Long-Term Safe Water Coverage in BidiBidi Camp
The project contributes to safeguarding the lives and health of South Sudanese refugees and host communities in Northern Uganda. This shall be achieved by the provision of safe water through several kilometres of pipe network, the establishment of a sustainable O&M system (integrated into the national framework of the Uganda MWE) and by addressing identified needs in hygiene promotion.
1. 38.690 refugees and 11.610 host community members have daily access to safe water, which meets UNHCR standards for post-emergency/recovery phase and protracted crises
2. Water Systems functionality is maintained beyond project period through community contribution and incorporation into governmental O&M structures
3. Improved hygiene behavior and awareness regarding environmental protection of 16.580 people
The total number of direct beneficiaries of proposed project will be 42.537 refugees and 12.761 host community members. The total number of indirect beneficiaries will be 492.841 refugees in West Nile and respective host communities.
- Replacement and redirection of main water transmission lines and construction of water transmission networks in BidiBidi camp Zone 1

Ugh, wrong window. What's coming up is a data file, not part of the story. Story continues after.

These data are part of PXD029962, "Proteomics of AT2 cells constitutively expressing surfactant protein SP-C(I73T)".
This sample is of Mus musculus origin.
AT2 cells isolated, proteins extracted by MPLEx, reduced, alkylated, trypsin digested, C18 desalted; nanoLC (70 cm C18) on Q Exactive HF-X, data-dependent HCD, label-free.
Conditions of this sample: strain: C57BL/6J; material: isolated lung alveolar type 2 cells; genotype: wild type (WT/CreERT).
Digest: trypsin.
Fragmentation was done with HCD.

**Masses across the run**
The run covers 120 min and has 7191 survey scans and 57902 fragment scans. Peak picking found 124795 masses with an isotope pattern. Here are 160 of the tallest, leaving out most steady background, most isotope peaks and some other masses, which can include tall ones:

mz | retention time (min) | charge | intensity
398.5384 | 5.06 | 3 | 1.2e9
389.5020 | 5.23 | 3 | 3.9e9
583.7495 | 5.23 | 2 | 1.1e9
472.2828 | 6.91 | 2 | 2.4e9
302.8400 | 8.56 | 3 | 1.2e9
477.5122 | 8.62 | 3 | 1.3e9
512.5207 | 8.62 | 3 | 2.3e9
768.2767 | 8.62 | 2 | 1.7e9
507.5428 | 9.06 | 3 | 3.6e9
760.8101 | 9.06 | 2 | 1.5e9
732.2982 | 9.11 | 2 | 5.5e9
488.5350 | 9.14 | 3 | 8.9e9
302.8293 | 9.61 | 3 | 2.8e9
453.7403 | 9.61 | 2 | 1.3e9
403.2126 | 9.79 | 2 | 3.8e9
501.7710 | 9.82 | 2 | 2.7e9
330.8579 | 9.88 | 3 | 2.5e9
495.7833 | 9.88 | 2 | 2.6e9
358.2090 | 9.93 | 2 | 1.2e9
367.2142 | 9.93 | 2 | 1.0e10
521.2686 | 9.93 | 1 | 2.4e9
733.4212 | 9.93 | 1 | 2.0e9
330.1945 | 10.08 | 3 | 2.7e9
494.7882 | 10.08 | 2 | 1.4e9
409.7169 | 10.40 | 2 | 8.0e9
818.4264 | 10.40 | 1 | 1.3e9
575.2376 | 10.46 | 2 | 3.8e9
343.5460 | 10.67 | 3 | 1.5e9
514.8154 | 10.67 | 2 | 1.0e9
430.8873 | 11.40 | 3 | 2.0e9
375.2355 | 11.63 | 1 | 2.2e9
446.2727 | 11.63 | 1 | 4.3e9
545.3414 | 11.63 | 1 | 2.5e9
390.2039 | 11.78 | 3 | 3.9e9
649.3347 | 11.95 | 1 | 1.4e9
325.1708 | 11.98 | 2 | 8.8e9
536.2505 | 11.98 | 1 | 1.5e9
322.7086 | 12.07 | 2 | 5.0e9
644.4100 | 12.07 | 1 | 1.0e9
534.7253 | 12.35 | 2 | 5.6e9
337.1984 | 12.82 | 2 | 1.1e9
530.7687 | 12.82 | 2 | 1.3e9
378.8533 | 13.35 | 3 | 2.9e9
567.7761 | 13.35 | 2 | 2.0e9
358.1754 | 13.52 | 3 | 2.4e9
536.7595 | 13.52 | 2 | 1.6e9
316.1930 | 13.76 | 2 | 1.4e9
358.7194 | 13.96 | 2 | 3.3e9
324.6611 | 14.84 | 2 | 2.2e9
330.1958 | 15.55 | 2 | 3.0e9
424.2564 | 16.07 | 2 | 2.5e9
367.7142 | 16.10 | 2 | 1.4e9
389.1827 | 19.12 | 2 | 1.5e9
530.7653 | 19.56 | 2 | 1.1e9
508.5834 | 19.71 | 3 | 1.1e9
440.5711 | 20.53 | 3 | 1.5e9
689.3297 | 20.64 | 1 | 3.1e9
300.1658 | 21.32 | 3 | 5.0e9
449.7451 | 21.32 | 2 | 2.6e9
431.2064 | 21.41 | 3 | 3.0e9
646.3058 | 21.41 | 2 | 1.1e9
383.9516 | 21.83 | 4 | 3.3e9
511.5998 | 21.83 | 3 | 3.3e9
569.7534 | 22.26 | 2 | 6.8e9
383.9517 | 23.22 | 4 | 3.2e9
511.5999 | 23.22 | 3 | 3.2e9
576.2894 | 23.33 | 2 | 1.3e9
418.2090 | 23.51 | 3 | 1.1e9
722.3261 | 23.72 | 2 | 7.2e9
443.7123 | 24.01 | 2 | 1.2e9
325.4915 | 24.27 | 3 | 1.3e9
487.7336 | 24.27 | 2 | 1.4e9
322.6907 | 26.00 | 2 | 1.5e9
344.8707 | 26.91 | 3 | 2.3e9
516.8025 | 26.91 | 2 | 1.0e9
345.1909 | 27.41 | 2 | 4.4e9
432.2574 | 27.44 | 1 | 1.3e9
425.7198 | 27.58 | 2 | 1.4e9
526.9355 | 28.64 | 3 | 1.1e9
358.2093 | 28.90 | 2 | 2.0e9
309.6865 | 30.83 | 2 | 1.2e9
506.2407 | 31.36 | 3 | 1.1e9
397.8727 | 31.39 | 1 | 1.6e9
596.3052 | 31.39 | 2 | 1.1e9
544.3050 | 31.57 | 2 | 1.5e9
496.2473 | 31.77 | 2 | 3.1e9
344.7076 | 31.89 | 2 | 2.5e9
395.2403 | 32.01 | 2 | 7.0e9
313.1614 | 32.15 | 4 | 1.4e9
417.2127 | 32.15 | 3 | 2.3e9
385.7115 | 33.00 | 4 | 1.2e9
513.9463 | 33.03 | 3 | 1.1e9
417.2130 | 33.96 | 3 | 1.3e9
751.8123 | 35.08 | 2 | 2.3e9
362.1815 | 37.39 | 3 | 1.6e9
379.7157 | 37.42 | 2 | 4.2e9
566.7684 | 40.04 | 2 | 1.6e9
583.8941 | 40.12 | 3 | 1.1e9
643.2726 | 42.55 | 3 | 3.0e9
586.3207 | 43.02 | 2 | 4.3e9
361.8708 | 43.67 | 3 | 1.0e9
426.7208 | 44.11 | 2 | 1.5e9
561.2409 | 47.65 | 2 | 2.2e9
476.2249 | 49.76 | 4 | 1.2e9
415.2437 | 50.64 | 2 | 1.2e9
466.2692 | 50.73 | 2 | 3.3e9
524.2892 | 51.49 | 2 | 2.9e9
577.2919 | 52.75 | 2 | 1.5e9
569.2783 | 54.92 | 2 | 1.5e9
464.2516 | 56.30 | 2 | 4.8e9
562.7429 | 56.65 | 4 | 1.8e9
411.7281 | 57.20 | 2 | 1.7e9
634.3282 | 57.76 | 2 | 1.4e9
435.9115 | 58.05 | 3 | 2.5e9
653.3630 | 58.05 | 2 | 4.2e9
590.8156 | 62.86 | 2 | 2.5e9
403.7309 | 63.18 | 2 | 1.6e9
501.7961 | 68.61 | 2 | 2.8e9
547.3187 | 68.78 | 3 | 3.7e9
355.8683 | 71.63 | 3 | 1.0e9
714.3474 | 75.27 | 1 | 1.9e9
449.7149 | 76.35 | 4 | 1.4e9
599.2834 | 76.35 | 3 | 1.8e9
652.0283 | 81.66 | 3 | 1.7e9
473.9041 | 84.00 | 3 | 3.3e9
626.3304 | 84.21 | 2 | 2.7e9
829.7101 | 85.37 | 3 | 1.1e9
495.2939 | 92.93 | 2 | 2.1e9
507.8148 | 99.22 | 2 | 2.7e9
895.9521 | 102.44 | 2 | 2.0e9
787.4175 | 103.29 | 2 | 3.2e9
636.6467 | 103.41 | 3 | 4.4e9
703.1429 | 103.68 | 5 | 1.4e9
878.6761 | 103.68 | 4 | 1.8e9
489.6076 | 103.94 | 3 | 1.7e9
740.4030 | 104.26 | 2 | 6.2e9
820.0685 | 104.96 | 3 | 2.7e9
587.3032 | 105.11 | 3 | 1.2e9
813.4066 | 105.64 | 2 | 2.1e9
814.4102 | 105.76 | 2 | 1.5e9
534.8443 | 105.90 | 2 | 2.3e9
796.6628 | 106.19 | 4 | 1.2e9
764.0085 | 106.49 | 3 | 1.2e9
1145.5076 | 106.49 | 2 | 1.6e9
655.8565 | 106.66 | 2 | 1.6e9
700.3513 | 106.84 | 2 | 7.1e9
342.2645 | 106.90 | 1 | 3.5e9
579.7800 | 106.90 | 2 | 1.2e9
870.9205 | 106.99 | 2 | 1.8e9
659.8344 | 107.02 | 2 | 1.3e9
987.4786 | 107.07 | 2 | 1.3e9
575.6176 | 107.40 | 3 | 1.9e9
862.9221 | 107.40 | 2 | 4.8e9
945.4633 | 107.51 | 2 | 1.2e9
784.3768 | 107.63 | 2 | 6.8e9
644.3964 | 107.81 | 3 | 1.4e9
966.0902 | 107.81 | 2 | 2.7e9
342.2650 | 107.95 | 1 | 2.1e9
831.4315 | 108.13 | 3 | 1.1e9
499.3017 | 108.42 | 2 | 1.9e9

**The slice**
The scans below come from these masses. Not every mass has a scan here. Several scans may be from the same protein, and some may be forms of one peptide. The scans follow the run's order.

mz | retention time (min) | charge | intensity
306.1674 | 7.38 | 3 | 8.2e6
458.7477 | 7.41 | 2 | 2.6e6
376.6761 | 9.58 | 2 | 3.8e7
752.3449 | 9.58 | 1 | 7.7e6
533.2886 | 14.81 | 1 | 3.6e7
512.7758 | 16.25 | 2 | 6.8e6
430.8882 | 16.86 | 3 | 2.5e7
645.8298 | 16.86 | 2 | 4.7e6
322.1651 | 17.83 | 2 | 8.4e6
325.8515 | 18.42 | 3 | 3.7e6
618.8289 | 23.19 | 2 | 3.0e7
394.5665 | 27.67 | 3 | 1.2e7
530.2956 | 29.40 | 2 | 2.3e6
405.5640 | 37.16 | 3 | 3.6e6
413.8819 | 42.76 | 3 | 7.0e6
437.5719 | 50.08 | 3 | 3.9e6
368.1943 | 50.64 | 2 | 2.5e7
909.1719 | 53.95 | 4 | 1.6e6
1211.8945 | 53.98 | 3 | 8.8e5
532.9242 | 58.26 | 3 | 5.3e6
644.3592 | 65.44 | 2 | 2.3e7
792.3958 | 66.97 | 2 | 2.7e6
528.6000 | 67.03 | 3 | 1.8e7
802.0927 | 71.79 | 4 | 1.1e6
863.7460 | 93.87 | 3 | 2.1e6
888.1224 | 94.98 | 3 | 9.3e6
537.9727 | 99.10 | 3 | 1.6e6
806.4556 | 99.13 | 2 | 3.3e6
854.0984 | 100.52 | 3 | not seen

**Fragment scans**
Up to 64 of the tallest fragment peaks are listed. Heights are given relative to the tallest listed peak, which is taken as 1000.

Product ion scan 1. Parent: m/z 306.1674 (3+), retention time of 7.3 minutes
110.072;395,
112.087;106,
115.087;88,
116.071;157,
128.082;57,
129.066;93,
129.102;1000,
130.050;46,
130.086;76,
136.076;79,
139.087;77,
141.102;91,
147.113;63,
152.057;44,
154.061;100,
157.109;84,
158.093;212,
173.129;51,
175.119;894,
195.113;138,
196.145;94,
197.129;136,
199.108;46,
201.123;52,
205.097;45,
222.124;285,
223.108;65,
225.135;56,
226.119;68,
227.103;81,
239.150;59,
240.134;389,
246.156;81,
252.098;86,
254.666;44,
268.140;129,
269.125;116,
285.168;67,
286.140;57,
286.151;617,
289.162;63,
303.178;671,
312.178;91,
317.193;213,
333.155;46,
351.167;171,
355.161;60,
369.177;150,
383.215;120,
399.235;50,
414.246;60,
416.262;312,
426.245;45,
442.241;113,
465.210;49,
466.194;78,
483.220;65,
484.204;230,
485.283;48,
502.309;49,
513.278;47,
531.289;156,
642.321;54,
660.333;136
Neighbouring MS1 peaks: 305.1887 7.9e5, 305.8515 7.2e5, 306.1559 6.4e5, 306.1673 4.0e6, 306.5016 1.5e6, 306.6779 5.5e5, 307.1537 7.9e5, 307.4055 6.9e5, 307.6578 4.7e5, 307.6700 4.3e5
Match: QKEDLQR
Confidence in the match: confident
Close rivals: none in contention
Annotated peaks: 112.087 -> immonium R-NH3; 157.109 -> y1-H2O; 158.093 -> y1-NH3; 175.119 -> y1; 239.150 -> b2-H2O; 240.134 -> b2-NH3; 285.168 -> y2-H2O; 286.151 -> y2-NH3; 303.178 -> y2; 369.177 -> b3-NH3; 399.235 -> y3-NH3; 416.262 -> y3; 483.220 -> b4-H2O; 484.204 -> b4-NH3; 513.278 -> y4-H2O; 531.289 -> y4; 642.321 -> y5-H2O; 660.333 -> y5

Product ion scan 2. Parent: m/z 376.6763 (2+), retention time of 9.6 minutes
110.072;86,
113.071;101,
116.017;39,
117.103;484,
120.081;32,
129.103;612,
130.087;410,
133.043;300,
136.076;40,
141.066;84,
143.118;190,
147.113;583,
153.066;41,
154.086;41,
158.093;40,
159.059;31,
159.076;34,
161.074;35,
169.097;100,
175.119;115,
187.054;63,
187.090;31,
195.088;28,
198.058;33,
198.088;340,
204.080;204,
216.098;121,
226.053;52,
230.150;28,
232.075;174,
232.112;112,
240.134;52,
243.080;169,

- Connection and rehabilitation of tab stands considering needs of people with disabilities
- Establishment of 14 water and sanitation committees in the target area (one per village)
- Conduct 5 information campaigns and 28 focus group discussions on water system O&M
- Recruitment training and equipment of 4 local scheme operators
- Facilitate agreement between community and private/public actors on an affordable tariff and the launch of payment for water
- Formalizing of roles of stakeholders in a longer-term O&M framework
- Training of 12 URCS community volunteers on PHAST methodology
- PHAST ToT for 14 water user committees (group sessions) and community-HP roadmap
- Production and distribution of IEC and training materials with water user committees
- HP public broadcasting campaigns (x3) - radio spots, radio talkshows, etc.
- Total of 42 PHAST trainings on community level, 3x per village
The renewed conflict in South Sudan in July 2016 has led to a new influx of refugees in Northern Uganda. One of the key issues historically in this region has been the access to safe drinking water. The gaps in water provision are not only a health concern but have been identified as cause for tension and even conflict amongst refugees or between and host communities. A study from BidiBidi camp has shown, that conflict between ethnic groups in the community can be triggered by water scarcity. In this respect the improvement of water supply systems can significantly contribute to easing tensions which - in this respect - are only a symptom of an underlying problem.